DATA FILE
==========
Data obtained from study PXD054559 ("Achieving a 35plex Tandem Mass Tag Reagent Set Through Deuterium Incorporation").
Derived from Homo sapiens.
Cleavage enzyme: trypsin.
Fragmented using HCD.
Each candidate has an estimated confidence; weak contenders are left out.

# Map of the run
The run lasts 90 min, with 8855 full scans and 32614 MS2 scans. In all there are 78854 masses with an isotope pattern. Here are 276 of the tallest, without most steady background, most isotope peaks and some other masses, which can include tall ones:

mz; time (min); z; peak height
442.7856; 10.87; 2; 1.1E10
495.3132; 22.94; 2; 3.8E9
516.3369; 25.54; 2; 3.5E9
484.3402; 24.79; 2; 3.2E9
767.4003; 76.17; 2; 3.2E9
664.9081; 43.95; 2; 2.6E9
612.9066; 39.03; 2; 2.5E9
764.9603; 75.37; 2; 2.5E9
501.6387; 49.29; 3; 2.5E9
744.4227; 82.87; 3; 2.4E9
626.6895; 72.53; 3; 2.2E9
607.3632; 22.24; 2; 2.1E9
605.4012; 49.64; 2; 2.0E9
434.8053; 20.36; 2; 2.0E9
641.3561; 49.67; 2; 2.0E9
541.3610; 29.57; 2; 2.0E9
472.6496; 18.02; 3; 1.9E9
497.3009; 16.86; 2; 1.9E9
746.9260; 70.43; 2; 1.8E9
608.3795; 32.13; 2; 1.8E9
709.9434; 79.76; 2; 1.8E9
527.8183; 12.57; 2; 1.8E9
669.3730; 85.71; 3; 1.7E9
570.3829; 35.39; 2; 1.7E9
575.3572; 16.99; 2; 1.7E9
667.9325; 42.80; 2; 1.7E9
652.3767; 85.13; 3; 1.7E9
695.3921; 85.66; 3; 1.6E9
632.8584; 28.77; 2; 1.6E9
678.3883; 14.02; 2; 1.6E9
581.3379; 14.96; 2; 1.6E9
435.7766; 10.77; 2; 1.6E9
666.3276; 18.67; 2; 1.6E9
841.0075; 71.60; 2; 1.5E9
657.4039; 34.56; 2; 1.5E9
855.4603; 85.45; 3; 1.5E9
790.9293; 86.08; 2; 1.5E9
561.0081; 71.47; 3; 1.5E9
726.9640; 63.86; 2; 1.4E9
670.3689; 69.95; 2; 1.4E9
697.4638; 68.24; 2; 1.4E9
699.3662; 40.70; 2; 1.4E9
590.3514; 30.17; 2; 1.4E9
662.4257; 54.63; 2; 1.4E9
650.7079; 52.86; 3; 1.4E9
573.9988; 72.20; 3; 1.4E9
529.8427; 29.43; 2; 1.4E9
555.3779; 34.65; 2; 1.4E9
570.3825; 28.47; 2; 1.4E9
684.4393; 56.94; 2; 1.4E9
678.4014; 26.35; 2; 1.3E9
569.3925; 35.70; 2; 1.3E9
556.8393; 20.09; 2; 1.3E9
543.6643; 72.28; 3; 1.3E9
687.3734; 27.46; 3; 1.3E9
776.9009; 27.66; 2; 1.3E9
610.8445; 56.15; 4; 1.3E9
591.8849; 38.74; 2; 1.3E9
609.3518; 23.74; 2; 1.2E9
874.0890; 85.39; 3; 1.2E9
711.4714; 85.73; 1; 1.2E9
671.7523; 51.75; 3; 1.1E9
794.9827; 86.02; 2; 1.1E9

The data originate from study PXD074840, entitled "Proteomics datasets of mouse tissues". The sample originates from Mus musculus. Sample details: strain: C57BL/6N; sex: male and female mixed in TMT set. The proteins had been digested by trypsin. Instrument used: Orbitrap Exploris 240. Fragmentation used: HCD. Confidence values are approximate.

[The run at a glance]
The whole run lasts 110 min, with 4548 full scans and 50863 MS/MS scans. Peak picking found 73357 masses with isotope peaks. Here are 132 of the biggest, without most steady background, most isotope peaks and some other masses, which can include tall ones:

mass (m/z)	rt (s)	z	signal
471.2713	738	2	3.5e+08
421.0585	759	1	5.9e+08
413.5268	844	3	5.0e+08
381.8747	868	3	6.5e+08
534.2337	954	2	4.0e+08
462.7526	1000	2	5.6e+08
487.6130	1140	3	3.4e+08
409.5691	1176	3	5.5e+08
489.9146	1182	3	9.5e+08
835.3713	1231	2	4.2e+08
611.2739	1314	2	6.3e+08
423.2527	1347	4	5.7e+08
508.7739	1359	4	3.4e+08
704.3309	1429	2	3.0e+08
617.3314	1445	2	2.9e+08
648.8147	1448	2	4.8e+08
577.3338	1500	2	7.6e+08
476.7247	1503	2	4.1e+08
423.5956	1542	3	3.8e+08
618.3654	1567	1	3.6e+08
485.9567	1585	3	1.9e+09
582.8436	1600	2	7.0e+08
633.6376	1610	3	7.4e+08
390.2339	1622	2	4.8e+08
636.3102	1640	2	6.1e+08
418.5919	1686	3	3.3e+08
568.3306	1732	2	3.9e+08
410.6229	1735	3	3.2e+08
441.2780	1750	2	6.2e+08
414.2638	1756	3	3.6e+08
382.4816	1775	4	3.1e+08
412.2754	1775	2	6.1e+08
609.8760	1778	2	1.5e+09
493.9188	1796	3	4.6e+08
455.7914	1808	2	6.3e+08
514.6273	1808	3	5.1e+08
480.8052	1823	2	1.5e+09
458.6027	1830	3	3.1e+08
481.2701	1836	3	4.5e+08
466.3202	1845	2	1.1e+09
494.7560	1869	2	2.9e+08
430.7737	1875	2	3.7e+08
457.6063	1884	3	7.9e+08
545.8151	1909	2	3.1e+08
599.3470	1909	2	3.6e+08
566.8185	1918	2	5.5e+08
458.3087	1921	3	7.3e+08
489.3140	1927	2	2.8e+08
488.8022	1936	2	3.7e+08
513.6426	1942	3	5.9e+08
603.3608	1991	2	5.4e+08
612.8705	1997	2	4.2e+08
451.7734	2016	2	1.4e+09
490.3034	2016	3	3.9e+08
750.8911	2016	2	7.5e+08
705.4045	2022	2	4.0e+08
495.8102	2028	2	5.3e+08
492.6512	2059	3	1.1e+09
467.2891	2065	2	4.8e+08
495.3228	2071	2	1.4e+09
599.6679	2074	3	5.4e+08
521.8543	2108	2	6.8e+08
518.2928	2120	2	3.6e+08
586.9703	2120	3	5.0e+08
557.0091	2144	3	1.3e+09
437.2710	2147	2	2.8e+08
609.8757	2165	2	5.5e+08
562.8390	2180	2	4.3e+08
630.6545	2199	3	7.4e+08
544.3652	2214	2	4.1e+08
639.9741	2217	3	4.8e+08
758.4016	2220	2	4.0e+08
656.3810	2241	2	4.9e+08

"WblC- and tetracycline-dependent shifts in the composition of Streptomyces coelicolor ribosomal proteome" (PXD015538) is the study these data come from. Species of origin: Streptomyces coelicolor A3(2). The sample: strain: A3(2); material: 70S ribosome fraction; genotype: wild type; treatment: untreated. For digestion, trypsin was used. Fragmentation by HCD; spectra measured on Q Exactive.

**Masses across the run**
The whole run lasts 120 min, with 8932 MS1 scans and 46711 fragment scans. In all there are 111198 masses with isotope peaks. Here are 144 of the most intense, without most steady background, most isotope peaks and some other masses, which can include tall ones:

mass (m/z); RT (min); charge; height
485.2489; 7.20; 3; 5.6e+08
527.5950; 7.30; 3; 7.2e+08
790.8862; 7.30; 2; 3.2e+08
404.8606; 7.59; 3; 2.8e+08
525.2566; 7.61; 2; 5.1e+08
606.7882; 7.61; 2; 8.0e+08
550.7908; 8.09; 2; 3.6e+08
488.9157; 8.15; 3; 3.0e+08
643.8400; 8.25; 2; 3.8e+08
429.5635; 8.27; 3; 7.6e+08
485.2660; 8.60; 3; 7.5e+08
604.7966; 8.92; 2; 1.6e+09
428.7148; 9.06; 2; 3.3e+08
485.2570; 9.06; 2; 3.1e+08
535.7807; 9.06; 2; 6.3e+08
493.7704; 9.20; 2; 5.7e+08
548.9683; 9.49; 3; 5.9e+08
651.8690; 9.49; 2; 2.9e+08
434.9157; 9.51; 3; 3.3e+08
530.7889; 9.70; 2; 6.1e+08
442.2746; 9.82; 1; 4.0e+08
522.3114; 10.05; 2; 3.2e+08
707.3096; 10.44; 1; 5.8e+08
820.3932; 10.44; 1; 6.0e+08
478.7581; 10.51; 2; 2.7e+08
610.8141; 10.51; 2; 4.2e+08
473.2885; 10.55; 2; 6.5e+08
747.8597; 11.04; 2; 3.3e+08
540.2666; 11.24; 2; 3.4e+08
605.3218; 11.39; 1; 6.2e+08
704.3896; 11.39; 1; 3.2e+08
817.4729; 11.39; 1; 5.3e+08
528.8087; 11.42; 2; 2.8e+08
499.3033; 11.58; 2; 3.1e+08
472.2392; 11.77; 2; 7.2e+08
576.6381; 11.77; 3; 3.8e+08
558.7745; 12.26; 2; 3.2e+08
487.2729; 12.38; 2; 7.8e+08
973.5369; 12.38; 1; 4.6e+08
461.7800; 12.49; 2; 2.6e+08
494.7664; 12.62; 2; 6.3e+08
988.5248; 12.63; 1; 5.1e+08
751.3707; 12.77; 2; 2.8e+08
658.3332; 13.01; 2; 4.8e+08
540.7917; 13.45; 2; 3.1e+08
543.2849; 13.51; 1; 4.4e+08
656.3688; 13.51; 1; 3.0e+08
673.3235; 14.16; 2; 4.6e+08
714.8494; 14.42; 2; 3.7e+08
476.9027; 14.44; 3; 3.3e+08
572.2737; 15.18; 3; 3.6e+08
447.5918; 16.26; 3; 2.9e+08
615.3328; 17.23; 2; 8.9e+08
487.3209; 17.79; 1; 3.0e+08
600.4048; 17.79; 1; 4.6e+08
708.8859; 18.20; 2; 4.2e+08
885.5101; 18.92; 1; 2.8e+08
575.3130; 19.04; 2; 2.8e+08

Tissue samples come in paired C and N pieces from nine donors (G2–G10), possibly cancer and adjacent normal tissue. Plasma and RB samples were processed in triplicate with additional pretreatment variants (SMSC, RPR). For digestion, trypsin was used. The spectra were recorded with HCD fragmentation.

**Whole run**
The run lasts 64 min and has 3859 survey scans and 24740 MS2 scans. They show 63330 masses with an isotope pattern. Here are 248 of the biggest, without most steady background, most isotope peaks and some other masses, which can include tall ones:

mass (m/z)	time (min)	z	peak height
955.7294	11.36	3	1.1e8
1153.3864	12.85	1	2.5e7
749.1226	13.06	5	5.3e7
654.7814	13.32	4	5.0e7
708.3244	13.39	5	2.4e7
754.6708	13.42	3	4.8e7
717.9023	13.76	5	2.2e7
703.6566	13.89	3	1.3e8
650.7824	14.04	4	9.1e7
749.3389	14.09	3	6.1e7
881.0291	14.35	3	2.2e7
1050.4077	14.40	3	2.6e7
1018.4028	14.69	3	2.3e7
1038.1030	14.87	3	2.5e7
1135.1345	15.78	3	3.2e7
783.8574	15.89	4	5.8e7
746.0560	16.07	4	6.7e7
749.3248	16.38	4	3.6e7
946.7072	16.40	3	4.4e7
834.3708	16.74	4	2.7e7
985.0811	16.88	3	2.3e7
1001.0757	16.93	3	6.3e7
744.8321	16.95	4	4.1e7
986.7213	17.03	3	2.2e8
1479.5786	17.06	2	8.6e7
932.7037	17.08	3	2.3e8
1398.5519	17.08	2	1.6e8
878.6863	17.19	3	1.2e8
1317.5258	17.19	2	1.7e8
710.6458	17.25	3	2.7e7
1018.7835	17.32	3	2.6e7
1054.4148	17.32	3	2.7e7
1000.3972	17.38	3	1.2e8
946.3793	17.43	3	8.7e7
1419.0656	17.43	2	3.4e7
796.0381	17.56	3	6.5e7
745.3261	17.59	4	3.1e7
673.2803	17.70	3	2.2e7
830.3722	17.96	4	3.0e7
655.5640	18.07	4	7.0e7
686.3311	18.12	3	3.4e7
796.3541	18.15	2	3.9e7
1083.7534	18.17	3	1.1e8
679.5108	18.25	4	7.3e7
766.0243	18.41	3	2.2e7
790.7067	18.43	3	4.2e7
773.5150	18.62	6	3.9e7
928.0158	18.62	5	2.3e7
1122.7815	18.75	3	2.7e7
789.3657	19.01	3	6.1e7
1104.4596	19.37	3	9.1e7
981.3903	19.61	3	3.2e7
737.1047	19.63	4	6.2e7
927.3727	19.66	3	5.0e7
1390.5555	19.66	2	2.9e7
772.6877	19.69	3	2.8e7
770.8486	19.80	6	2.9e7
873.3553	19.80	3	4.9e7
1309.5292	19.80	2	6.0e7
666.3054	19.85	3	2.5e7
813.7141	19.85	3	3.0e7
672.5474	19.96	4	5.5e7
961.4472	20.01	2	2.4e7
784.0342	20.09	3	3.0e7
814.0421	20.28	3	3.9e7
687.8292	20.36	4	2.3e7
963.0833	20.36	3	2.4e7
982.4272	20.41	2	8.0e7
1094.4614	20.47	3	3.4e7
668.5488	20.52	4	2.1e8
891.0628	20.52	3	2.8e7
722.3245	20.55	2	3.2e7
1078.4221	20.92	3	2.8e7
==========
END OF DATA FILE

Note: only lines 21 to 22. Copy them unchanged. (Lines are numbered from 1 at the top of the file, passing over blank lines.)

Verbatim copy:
605.4012; 49.64; 2; 2.0E9
434.8053; 20.36; 2; 2.0E9